Indian Constitutional Law
Such commissions are appointed to ensure that administration of the state is carried on in accordance to the provisions of the Constitution. However, the abuse of this power for political purposes cannot be ruled out. In his dissenting judgment in State of Karnataka v Union of India[i], the learned Judge held that such enquiry commission by the Union would impinge on the right of the state to function in its limited sphere allowed to it by the Constitution. Learned judge held that as there is no specific Article in the Constitution enabling the Union Government to cause an enquiry into Governmental function of the state, the power cannot be assumed by ordinary legislation, but resort must be had to a Constitutional Amendment. The learned judge held that the word ‘enquiries’ in entry 45 of list III should not be given a wide meaning as conferring on the Union and the state governmental powers to enact a provision to embark on an enquiry as to the misuse of governmental powers by the other. ‘Government cannot be carried on in accordance with the provisions of the Constitution’ The expression is used in the same sense in Articles 355-356. It has a very wide scope. It means the failure of a state government to work according to the constitution, in circumstances which have no necessary connection with external aggression, internal disturbance or violence, though this maybe the cause of the failure in particular cases. In fact, Article 356 contemplates cases of constitutional breakdown due to causes other than external or internal aggression (in the form of an armed rebellion), for which provision has an earlier been made in Article 352, and the case of financial breakdown which is dealt in Article 360. Thus, the Constitution itself provides that a Proclamation under Article 356 can be issued on the mere ground that the state has failed to carry out any of the directions issued under any of the relevant provisions of the Constitution.[ii] When compared with cl.(1) of Article 352, it is evident that Article 356(1) does not speak of any emergency of any kind; in fact the word ‘emergency’ is not used anywhere in Article 356. It is a proclamation intended either to safeguard against the failure of the constitutional machinery in a state to repair the effects of breakdown. It may be either a preventive or a curative action. A court can however interfere with such an action by the President as has no connection with the breakdown of the constitutional machinery, e.g., if a suspension of a state government is ordered only because the Chief Minister belongs to a particular caste or creed. This would be an instance of ultra vires, that is the use of the power for a purpose other than that intended by the Article. Of course, while the marginal note to Article 356 uses the words ‘failure of constitutional machinery in states’, cl.(1) of the Article uses the words cannot be carried on in accordance with the provisions of the Constitution. The latter are indeed words of the widest import, and if applied literally, they might mean the failure of the state government to comply with each and every provision of the Constitution, and whatever maybe the extent or degree of such failure. Article 356 produces the chapter headings of Government of India Act, 1935. Machinery of Government does not ordinarily fail if this or that violation of the Constitution is violated, in the course of the states multifarious activities. The Directive Principles of State Policy which are “provisions of the Constitution” furnish a clearest instance of this. For example it would be absurd to suggest that if a state government did not carry out the Directive of State policy contained in Article 47 relating to the prohibition of intoxicating liquor that it can be said that there was a failure of constitutional machinery in the state. The state has merely exercised its legislative power in permitting the use of intoxicating liquor under liquor licensing laws and the state must bonafide come to the conclusion that the introduction of prohibition might be attended with greater evils which are undoubtedly produced by the consumption of intoxicating liquor. But the expression “provisions of the Constitution” should be interpreted not in a narrow literal sense to signify only the formal words in the Constitution, but also comprising convention, usages and the democratic spirit underlying the Constitution. If forms of the Constitution are used to subvert its spirit, then the Constitution can be regarded as having broken down in the states. The exercise of the power under Article 356 is an extraordinary one and need to be used sparingly when the situation contemplated by Article 356 warrants to maintain democratic form of Government and to prevent paralyzing of the political process. Single or individual act or acts of violation of the Constitution, good, bad or indifferent administration does not necessarily constitute failure of the Constitutional machinery or characterizes that a situation that has arisen which the Government of the state cannot be carried on in accordance with the Constitution. The powers given to the President by Article 365 are necessarily sufficient deterrent to State Governments not to defy directions given to them in the lawful exercise of the Union Government’s authority and power.[iii] The learned author further says “the exercise of that (i.e. power under Article 356) must be limited to a “failure of constitutional machinery”, that is, to preserving the parliamentary form of Government from internal subversion, or from carrying on of Government practically impossible. Again, power under Article 356 may be exercised where the Governments of the states have been conducted for a period of time in disregard to the Constitution and the law. In the Rajasthan case,[iv] however, there are some observations which interpret the wider expression in Article 356(1) as equivalent to the expression ‘breakdown of the constitutional machinery’. At any rate, most of the Judges use the two expressions as interchangeable. It would be conducive to the national interest if both the legal and political world in India adhere to the narrow interpretation[v] for the following reasons: (i) If the history of the provision is to guide its interpretation, the observation of the architect, Dr. Ambedkar, are emphatic on the point that the scope of the Article would be confined to the sense of ‘breakdown of constitutional machinery’- and that this was an exceptional provision which should be applied only in the last resort. (ii) Even if one seeks to exclude the marginal note of Article 356 and to confine the interpretation to the words (failure to carry on the Government of the state) in accordance with the provisions of the Constitution, but the failure to maintain the ‘form of the Constitution’, which in relation to the Provincial part of the Constitution meant the form of ‘responsible government’ as Krishnaswami Ayyar explained. (iii) The foregoing narrow interpretation would also follow that the premises explained by the framers of the Constitution themselves that Article 356 was a corollary or adjunct to the duty of the Union under Article 355 had been drafted on the model of Article IV(4) of the Constitution of the U.S.A. which enjoined the United States to guarantee to every state in the Union “ a republican form of government”. Broadly speaking that expression has been formed to mean “a form that, as distinguished from aristocracy, monarchy or direct democracy rests on the consent of the people and operates through representative institutions”.[vi] If that be so, neither the provisions in Article IV(4) of the American Constitution nor Article 355of the Indian Constitution (can be used to subvert the normal system of Government in a state on the plea of violation) of particular provisions of the Constitution, short of breakdown of the Constitutional machinery or form of representative and responsible government. (iv) This would follow from the interpretation given by the makers of the Constitution to Article 355(draft Article 277A) to which Article 356 was intended as a supplement. It was explained that the draft Article 277A was an amalgation of Article IV (4) of the American Constitution and s.61 of the Australian Constitution Act, which empowered the executive Government of the Common wealth to ‘maintain’ the Constitution. It does not appear that there is any case in which the expression ‘maintenance of the Constitution’ has been interpreted to enforcement of every provision of the Constitution Act, as distinguished from the constitutional system in toto. The expression ‘in accordance with the provisions of the Constitution’, in Article 355 is, therefore to be interpreted in the light of the other two serious situations which precede this expression, namely, ‘external aggression’ and ‘internal disturbance’. Therefore, it is the duty of the Union Government to protect (the states) against external aggression, internal disturbance and domestic chaos and to see that the Constitution is worked in a proper manner both in the states and the Union. If the Constitution is worked in a proper manner, in the States, that if responsible government as contemplated by the Constitution functions properly, th v) Dr. Ambedkar further explained that the federal system and the autonomy of the States within the sphere allotted to them by the Constitution were the foundations of the Constitution and that Articles 355-356 were introduced as exceptions to that normal system only when there was a likelihood of the failure of a state to maintain that system itself, in which case the Union would enforce its obligation to maintain that system: “… in view of the fact that we are endowing the provinces with plenary powers and making them sovereign within their own field. It is necessary to provide that if any invasion of the provincial field is done by the Centre it is in virtue of this obligation”, Namely the obligation to protect the states from external aggression or internal commotion or to maintain the Constitution in the Provinces i.e. the states. (vi) the very fact that the provision in Article 356 is included in Part XVIII as an ‘Emergency Provision’- even though as the Court has said, it has no relation to an emergency of any kind dealt with in Article 352- would lead to the conclusion that the situation contemplated in Article 356 is not one of mere irregularity or difficulty, but one in the nature of an emergency,- a breakdown of the Constitutional machinery, which calls for an abnormal remedy. In the Rajasthan case (para 40)[vii], BEG, C.J., preferred to take the wider interpretation of Article 356(1), to have both a preventive and a curative purpose, viz., (a) ‘to safeguard against the constitutional machinery in a state’, as well as to repair the effects of a breakdown. In view of the views expressed by Dr.Ambedkar and other supporters of the provision in the constituent assembly, the proper view would be whether the purpose can be preventive or creative, the power can be used only in extreme cases, viz., when there is an actual or imminent breakdown of the constitutional machinery, as distinguished from a failure to observe particular provisions of the Constitution. The Proclamation dated 21.4.1989 under Article 356 was challenged before the Karnataka High Court and a full bench of the High Court dismissed the Writ Petition. The matter was taken in appeal before the Supreme Court and nine learned judges and considered the scope and power of Article 356.[viii] Similar proclamations were issued in regard to the Government of Rajasthan, Madhya Pradesh, Himachal Pradesh on 15-12-1992. The Government of UP was also dismissed by issuing a Proclamation on 6-12-1992. Meghalaya and Nagaland Governments were also dismissed by Proclamation. All these proclamations were challenged before the Supreme Court and they were disposed by a common judgment in Bommai S.R v Union of India[ix]. In that decision, the Court held that the proclamation under 356 in so far as states of Karnataka, Nagaland and Meghalaya were concerned,was unconstitutional. In S.R.Bommai v Union of India, [x]it was held that a proclamation under Article 356 is justiciable and the Courts could look into the materials or the reasons disclosed for issuing the proclamation to find out whether those materials or reasons were wholly extraneous to the formation of the satisfaction and had no rational nexus at all to the satisfaction reached under Article 356. The Court upheld the proclamation based on the Governor’s report of horse trading among the legislators. The Court rejected the argument that the Governor should have ascertained the support of the Chief Minister on the floor of the House. In so far as the proclamation of emergency in Madhya Pradesh was concerned, it was challenged initially before the High Court reported in Sunderlal Patwa v Union of India.[xi] The full bench of majority of two to one invalidated the Proclamation under Article 356 issued on 15-12-1992. These incidents, the majority did not find adequate to justify an action under Article 356 must be if such magnitude as to satisfy the President that it would be impossible for the Government to carry on the state administration in accordance with the provisions of the Constitution, as stated in Article 355. According to the High Court, no such ground or reason was made out for the invocation of power under Article 356. So far as the state of Nagaland was concerned, the same was also challenged before the High Court. The Division Bench differed on the effective operation of Article 74(2) of the Constitution and hence the matter was referred to a third judge. But before the matter could be heard by the third judge, the Union of India moved the Supreme Court and the proceedings before the High Court was stayed. The Governor’s report was in that case was in consequence of split in the ruling Congress Party and on the allegations of horse trading and alleged connection of some members of assembly with insurgency. In regard to Meghalaya, the assembly was dissolved on the ground that the Constitutional functionary has failed to release the binding legal consequences of the orders of the Supreme Court and the Constitutional obligation to give effect to the said order. Article 356 was invoked in the State of Rajasthan, Madhya Pradesh and Himachal Pradesh on the ground that many members of the Assembly had participated in Kar Seva at Ayodhya after the demolition of Babri Masjid at Ayodhya. The proclamation was issued on the ground that “secularism” which is part of basic structure if the Constitution has been violated and the Governments of these states cannot discharge their functions honestly and effectively. The writ petitions challenging the proclamations in state of Rajasthan and Himachal Pradesh were transferred to the Supreme Court on the request of the Union of India. Before considering the judgment in Bommai’s case, let us consider what transpired before the constituent assembly and its debates and also the recommendation of Justice Sarkaria Commission. Dr.Ambedkar observed, this drastic power as a penalty for unconstitutional acts done by a state government can be used only after other remedies have failed. In short, the Union cannot supersede a state government simply for the sake of ‘good government’ of the state.[xii] While exercising this power, the Government in power at the Centre will also remember that its only object as a member of the drafting committee explained was to act as a ‘safety valve’ to save the Constitution itself and was thus “to be tolerated as a necessary evil”. Its use must therefore to claim that toleration be few and far between. Just as the frequent use of the amending power takes away the sanctity and reverence which is the foundation of every written constitution, similarly a frequent use of the emergency provision in Article 356 lamentably demonstrates that we are neither fit for federalism nor the Parliamentary system of government. Sarkaria,J.,made the following recommendations: “1. Article 356 should be used sparingly, in extreme cases, as a measure of last resort, when all available alternatives fail to prevent or rectify a breakdown of Constitutional machinery in the state. All attempts should be made to resolve the crisis, its causes and exigencies of the situation. These alternatives may be dispensed only in cases of extreme emergency where the failure on the part of the Union to take immediate action under Article 356 will lead to disastrous consequences. 2. A warning should be issued to the errant state in specific terms that it is not carrying on the government of the state in accordance with the Constitution. Before taking action under Article 356 any explanation received from the state should be taken into account. However, this may not be possible in a situation when not taking immediate action would lead to disastrous consequences. 3. When an “external aggression” or “internal disturbance” paralyses the state administration creating a situation drifting towards a potential breakdown of the constitutional machinery of the state, all alternative causes available to the Union for discharging its paramount responsibility under Article 355 should be exhausted to contain the situation.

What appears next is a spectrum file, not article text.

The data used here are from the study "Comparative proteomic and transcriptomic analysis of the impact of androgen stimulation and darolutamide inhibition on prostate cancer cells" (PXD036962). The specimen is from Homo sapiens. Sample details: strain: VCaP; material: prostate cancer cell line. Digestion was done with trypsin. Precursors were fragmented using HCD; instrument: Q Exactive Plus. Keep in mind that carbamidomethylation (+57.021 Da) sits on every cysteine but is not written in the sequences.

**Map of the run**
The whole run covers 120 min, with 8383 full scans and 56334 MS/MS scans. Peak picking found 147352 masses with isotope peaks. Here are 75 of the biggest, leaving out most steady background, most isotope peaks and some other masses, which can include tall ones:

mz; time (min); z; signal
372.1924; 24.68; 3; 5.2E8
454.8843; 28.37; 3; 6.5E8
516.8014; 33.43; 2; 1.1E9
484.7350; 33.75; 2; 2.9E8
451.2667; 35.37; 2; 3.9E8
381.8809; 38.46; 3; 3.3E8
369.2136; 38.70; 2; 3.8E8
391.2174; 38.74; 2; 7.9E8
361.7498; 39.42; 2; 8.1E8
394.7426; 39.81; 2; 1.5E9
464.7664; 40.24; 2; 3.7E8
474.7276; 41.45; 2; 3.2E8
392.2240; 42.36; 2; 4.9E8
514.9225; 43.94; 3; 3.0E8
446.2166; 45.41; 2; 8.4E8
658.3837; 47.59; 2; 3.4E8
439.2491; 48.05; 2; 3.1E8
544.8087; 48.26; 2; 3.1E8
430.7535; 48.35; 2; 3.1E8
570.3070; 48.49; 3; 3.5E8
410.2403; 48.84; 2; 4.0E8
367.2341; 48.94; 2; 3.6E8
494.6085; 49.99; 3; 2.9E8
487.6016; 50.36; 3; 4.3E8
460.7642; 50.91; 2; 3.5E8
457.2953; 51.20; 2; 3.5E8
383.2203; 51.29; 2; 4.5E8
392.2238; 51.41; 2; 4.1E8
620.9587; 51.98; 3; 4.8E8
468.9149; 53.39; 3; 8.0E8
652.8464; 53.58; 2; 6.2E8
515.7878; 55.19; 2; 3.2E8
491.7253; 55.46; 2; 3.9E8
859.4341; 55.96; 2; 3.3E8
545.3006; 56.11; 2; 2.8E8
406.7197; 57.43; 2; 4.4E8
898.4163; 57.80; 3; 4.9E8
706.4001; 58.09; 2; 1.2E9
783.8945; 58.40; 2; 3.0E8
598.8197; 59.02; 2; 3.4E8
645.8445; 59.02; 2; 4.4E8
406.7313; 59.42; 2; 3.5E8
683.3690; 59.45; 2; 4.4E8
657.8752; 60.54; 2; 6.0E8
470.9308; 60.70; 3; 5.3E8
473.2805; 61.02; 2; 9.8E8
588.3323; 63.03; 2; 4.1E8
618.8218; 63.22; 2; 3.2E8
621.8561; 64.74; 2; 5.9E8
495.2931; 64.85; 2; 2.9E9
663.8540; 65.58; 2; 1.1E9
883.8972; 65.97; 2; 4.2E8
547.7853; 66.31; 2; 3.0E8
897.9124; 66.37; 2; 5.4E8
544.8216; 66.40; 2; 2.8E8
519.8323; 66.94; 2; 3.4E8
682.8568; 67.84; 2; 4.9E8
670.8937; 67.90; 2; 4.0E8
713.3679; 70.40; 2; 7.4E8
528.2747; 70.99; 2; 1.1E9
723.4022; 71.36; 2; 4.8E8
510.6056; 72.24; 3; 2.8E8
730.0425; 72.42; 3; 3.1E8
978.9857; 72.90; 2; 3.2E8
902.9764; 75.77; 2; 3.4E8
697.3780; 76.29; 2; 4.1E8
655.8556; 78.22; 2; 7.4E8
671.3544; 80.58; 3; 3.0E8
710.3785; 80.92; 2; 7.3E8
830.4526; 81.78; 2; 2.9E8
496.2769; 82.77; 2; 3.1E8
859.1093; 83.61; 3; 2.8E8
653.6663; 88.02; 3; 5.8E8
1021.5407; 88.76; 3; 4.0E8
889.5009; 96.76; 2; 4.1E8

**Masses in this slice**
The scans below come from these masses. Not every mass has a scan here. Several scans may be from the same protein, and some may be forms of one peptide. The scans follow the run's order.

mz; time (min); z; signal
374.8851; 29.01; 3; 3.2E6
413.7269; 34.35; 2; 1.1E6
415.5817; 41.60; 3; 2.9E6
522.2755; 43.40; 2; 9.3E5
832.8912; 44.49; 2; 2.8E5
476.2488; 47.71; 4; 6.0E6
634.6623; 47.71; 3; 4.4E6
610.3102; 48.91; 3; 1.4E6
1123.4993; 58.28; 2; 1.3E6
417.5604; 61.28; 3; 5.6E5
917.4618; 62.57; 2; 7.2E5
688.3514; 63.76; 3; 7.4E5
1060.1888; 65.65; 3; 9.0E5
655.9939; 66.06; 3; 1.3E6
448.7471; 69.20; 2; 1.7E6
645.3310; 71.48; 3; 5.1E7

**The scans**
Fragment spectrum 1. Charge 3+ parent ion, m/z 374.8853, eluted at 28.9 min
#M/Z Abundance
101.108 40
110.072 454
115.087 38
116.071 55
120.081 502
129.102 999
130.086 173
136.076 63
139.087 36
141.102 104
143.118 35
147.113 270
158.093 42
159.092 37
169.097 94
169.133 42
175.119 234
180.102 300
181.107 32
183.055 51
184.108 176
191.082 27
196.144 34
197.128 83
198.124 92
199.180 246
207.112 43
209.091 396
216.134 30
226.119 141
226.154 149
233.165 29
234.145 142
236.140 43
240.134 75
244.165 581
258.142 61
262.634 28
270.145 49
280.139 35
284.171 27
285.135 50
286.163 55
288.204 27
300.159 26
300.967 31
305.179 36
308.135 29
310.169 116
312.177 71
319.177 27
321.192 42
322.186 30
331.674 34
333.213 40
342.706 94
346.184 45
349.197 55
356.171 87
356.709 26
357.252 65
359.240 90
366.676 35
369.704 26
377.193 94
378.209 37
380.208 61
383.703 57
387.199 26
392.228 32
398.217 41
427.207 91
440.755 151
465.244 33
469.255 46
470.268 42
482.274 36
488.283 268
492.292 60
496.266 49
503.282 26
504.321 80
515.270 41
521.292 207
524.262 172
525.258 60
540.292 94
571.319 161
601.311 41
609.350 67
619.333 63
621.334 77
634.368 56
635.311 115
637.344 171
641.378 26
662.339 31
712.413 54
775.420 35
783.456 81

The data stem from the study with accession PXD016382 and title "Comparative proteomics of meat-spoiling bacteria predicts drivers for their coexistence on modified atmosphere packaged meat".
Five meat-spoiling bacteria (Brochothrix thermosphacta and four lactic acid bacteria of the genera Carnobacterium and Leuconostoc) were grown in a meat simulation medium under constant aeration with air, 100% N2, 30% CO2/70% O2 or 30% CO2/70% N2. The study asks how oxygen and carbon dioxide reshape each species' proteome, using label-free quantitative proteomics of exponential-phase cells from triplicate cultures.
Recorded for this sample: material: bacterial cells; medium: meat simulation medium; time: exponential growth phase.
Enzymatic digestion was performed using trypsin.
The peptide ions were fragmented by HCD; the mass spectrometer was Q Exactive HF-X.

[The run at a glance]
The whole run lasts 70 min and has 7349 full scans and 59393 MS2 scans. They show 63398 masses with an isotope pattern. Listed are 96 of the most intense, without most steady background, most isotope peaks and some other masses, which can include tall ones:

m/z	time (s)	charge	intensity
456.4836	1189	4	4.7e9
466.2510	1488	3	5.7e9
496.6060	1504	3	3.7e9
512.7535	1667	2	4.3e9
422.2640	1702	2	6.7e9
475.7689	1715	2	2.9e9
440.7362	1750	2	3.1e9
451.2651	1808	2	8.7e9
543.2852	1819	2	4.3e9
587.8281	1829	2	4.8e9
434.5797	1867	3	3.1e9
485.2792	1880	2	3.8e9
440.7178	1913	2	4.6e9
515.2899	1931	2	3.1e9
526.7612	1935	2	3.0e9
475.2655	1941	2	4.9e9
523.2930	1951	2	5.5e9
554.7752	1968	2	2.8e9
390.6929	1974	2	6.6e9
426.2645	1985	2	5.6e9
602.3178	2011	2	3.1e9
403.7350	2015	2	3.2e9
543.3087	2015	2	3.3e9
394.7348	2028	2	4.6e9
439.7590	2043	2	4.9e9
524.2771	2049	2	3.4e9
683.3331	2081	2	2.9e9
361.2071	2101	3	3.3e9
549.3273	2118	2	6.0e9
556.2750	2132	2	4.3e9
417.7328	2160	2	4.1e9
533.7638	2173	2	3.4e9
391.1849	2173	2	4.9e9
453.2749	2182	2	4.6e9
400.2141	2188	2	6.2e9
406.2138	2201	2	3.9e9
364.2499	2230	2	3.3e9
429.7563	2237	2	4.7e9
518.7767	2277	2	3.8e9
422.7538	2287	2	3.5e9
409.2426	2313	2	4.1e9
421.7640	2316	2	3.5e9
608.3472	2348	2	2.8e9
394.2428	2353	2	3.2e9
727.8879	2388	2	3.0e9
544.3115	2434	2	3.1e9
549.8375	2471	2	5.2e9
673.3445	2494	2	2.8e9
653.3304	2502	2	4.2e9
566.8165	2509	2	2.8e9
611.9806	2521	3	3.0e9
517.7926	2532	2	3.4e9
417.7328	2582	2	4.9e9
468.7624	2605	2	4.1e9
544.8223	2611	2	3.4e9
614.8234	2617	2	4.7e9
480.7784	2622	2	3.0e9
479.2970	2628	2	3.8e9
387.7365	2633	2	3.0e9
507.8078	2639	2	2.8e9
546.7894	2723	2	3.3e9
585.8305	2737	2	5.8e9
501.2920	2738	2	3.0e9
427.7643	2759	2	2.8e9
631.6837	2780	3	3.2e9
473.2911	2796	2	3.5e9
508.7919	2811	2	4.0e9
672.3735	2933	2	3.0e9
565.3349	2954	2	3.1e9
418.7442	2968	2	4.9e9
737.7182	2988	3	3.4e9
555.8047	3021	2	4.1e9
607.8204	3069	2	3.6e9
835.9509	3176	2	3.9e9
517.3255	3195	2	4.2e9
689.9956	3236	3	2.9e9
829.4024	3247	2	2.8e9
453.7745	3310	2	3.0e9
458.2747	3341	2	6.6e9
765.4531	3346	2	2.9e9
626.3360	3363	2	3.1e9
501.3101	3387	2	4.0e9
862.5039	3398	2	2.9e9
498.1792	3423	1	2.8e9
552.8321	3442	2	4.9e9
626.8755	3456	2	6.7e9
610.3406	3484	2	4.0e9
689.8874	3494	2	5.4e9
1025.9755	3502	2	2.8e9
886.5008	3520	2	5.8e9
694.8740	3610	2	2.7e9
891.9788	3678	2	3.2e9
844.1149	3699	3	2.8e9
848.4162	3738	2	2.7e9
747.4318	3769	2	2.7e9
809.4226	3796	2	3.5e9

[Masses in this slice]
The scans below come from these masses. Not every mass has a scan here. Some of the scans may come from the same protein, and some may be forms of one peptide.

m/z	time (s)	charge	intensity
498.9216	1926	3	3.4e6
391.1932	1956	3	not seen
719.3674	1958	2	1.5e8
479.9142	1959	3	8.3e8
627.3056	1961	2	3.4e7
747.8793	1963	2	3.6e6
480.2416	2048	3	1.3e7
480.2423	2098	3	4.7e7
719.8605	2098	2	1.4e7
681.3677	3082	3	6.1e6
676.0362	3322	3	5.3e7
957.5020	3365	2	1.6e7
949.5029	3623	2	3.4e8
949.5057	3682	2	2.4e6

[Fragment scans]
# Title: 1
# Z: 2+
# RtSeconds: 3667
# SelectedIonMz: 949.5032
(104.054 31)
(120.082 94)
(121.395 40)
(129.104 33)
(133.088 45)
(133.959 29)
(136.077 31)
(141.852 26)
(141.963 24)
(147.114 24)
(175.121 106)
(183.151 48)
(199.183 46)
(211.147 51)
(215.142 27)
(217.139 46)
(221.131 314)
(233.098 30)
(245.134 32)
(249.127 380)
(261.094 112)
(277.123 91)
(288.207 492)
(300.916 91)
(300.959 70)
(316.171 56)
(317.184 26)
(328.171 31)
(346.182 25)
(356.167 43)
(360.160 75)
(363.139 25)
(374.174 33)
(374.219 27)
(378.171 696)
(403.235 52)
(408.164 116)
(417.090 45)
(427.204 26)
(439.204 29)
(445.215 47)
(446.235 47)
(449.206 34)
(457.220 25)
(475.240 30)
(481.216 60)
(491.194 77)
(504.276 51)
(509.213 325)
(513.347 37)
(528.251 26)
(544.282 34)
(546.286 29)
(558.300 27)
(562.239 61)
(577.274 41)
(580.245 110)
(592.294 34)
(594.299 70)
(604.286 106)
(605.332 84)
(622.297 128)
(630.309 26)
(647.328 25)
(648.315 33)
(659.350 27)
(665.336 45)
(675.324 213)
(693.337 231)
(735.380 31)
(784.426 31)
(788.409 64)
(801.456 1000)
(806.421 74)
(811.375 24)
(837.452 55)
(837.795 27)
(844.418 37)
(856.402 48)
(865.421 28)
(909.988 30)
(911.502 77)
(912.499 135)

[i] State of Karnataka v Union of India, AIR 1978 SC 68 (para 40). [ii] State of Rajasthan v Union of India, AIR 1977 SC 1361 paras 28, 39, 40 (Beg. C.J); 124(Chandrachud, J.); 137(Bhagwati, J.); 209 (Fazl Ali. J). [iii] H.M. Seervai, Constitutional Law of India, 4th Edition, 2007 Reprint, Volume III at pages 3090-91. [iv] State of Rajasthan v Union of India, AIR 1977 SC 1361 paras 28, 39, 40 (Beg. C.J); 124(Chandrachud, J.); 137(Bhagwati, J.); 209 (Fazl Ali. J). [v] Sarkaria Commission has adopted this view [Rep. I, paras 6, 3, 23], p.94. [vi] Corwin & Peltason, Understanding the Constitution, (1967). [vii] State of Rajasthan v Union of India, AIR 1977 SC 1361 paras 28, 39, 40 (Beg. C.J); 124(Chandrachud, J.); 137(Bhagwati, J.); 209 (Fazl Ali. J). [viii] S.R.Bommai v Union of India, AIR 1994 SC 1918. [ix] S.R.Bommai v Union of India, AIR 1994 SC 1918 [x] S.R.Bommai v Union of India, AIR 199o Kant 5 (supra). [xi] Sunderlal Patwa v Union of India, 1993 Jab LJ 387 (FB). [xii] T.T.Krishnamachari, IX, C.A.D.,123, 125.